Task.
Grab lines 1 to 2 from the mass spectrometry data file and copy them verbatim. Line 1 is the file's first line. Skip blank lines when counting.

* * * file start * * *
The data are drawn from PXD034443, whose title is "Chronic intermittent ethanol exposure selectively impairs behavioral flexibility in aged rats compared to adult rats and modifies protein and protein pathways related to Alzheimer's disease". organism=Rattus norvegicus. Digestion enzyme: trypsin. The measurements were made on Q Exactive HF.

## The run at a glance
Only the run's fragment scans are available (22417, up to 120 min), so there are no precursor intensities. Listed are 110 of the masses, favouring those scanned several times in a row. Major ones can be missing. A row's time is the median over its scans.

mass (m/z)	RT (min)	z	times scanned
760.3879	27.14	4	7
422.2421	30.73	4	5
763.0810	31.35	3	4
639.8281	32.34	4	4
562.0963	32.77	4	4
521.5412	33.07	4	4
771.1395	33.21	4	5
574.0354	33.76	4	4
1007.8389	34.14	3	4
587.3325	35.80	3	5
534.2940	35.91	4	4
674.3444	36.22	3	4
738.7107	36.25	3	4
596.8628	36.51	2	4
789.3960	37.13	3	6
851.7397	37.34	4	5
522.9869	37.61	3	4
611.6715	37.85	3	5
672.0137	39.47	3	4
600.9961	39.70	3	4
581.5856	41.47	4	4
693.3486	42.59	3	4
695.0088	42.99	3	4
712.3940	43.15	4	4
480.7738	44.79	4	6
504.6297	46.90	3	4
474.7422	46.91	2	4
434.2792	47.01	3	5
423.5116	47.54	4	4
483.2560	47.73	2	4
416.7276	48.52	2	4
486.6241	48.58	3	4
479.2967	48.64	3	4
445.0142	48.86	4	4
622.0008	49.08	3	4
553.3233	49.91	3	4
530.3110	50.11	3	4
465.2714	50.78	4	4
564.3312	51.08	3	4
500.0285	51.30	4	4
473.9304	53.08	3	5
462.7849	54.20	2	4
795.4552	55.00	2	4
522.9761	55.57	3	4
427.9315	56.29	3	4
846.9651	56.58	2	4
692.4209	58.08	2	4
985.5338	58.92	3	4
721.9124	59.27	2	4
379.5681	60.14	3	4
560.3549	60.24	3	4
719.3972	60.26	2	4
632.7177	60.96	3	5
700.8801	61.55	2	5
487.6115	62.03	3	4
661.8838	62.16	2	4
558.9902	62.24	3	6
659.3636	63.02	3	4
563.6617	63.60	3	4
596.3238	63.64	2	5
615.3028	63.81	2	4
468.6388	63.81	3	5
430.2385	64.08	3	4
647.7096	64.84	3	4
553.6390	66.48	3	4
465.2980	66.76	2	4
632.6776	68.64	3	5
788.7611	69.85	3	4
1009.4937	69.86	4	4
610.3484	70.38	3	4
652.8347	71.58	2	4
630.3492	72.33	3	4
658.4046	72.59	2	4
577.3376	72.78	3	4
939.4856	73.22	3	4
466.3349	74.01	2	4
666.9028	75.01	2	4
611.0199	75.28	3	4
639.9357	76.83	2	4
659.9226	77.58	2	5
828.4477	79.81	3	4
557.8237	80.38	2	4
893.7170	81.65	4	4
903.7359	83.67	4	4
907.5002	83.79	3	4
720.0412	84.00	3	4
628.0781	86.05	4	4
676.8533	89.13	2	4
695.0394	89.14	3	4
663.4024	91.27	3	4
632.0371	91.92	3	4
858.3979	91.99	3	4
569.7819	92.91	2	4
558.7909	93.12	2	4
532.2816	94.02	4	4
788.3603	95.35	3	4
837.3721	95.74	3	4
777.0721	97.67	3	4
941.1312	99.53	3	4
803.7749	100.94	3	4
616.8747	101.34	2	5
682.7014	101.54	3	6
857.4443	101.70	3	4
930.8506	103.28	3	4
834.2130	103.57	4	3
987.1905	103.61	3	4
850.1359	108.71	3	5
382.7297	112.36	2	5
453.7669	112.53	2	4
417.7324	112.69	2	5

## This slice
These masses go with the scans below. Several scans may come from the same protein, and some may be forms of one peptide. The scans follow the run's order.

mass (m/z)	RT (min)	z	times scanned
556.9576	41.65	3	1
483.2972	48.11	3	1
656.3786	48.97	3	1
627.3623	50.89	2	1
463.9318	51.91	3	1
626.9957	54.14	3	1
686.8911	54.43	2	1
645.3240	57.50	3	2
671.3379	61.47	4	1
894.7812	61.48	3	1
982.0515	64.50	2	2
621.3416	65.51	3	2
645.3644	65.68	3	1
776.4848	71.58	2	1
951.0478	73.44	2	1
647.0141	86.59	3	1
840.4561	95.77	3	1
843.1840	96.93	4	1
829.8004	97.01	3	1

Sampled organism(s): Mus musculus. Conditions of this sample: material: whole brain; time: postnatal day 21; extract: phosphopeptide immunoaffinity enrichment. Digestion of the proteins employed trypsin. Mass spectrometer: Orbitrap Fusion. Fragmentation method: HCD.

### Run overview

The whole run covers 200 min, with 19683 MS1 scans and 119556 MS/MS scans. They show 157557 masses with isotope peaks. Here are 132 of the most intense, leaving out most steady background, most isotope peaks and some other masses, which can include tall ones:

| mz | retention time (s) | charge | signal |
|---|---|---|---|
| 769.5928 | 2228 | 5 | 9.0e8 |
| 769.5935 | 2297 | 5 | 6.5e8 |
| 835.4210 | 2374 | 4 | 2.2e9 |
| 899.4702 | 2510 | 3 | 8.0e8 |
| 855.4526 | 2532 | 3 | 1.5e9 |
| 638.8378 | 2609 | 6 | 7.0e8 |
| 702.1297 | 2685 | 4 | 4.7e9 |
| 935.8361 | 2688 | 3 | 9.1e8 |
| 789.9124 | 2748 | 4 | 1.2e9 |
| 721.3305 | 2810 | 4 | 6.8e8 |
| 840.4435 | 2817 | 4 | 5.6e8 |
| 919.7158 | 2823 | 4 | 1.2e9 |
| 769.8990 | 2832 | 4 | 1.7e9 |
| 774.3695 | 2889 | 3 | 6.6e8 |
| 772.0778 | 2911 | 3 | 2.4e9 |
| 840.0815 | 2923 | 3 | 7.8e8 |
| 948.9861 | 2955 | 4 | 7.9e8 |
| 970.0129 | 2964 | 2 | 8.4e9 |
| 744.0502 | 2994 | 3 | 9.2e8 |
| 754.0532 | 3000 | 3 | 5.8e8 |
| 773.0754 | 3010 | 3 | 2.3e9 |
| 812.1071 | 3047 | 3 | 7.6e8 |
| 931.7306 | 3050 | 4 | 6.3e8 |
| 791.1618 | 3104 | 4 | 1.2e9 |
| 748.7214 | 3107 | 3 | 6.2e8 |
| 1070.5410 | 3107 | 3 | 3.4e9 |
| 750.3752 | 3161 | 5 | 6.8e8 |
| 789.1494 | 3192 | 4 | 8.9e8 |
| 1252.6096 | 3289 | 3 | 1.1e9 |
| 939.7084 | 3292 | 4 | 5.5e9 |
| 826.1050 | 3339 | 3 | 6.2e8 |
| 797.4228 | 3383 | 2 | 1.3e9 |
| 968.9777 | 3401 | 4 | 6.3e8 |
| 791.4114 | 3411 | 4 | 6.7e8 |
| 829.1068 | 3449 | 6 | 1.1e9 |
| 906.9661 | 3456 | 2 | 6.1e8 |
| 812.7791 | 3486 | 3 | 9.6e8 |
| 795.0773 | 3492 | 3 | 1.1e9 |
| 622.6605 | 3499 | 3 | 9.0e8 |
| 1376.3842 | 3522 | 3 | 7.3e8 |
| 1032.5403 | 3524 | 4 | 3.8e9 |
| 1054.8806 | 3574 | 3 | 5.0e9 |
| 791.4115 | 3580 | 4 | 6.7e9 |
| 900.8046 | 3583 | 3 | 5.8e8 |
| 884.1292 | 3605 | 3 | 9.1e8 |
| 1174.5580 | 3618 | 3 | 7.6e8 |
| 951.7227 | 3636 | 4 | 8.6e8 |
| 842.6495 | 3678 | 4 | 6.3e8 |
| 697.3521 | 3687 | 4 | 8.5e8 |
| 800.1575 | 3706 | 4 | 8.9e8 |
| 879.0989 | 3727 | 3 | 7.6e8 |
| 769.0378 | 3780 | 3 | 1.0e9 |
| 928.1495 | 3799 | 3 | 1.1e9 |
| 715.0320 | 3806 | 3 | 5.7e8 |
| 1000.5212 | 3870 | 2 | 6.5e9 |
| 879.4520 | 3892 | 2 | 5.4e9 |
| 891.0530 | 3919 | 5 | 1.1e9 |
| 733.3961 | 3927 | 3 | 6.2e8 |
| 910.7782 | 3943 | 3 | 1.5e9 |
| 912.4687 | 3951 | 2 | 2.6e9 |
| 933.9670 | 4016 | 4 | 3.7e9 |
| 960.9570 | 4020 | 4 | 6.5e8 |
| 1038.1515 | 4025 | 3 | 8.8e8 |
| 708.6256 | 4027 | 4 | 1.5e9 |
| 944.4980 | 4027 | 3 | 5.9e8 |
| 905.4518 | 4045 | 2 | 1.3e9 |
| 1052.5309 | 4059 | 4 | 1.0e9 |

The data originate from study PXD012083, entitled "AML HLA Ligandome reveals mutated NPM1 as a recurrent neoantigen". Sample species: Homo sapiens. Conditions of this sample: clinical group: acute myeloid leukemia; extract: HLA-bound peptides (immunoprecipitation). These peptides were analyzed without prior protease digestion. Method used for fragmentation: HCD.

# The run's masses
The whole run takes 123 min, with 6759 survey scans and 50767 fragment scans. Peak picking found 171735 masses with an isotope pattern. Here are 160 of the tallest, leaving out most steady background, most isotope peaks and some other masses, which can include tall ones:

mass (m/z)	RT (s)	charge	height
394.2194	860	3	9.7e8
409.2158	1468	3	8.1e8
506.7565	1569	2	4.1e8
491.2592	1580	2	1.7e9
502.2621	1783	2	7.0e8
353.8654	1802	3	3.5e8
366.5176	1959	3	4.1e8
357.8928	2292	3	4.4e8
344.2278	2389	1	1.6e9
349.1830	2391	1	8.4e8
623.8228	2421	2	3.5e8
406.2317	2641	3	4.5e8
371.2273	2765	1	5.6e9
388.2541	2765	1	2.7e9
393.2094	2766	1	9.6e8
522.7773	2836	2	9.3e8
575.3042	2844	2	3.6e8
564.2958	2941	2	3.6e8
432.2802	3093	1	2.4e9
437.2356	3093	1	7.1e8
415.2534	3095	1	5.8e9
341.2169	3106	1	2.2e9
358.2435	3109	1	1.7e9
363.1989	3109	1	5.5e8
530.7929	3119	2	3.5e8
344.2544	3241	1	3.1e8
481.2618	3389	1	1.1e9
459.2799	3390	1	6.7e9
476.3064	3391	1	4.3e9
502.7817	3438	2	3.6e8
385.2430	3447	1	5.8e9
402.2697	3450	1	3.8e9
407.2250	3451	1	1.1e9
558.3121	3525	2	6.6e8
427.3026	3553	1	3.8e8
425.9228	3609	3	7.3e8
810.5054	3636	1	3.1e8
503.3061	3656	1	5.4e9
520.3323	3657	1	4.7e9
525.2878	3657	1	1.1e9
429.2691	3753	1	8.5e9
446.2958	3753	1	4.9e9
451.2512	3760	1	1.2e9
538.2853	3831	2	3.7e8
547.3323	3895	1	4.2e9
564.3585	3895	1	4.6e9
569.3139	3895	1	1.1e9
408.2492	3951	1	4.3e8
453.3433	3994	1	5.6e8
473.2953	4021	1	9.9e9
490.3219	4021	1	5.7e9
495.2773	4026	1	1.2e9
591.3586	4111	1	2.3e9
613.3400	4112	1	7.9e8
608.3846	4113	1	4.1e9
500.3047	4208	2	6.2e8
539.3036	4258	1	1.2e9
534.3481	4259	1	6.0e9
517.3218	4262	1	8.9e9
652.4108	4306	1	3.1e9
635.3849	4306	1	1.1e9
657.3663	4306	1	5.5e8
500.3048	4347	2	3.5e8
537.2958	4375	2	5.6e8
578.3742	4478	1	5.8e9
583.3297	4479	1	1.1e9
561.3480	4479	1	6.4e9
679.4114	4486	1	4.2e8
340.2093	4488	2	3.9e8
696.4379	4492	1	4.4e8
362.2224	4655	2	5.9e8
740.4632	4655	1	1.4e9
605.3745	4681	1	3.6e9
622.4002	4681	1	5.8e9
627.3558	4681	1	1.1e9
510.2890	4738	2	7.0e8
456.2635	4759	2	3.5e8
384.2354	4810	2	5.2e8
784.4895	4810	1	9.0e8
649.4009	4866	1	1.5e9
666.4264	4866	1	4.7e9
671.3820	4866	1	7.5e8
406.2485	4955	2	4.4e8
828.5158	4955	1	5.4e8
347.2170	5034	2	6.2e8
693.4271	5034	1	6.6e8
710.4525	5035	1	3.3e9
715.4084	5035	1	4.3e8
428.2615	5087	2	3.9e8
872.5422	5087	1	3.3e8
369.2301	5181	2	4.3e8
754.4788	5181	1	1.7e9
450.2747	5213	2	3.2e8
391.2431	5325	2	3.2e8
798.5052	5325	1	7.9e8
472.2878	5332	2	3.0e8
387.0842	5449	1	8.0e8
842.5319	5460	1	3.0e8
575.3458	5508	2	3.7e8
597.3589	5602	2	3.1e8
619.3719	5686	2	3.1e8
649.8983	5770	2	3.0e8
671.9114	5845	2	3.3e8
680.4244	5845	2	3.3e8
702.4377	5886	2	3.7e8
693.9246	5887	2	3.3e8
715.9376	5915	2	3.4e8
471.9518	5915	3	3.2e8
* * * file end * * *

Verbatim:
The data are drawn from PXD034443, whose title is "Chronic intermittent ethanol exposure selectively impairs behavioral flexibility in aged rats compared to adult rats and modifies protein and protein pathways related to Alzheimer's disease". organism=Rattus norvegicus. Digestion enzyme: trypsin. The measurements were made on Q Exactive HF.

## The run at a glance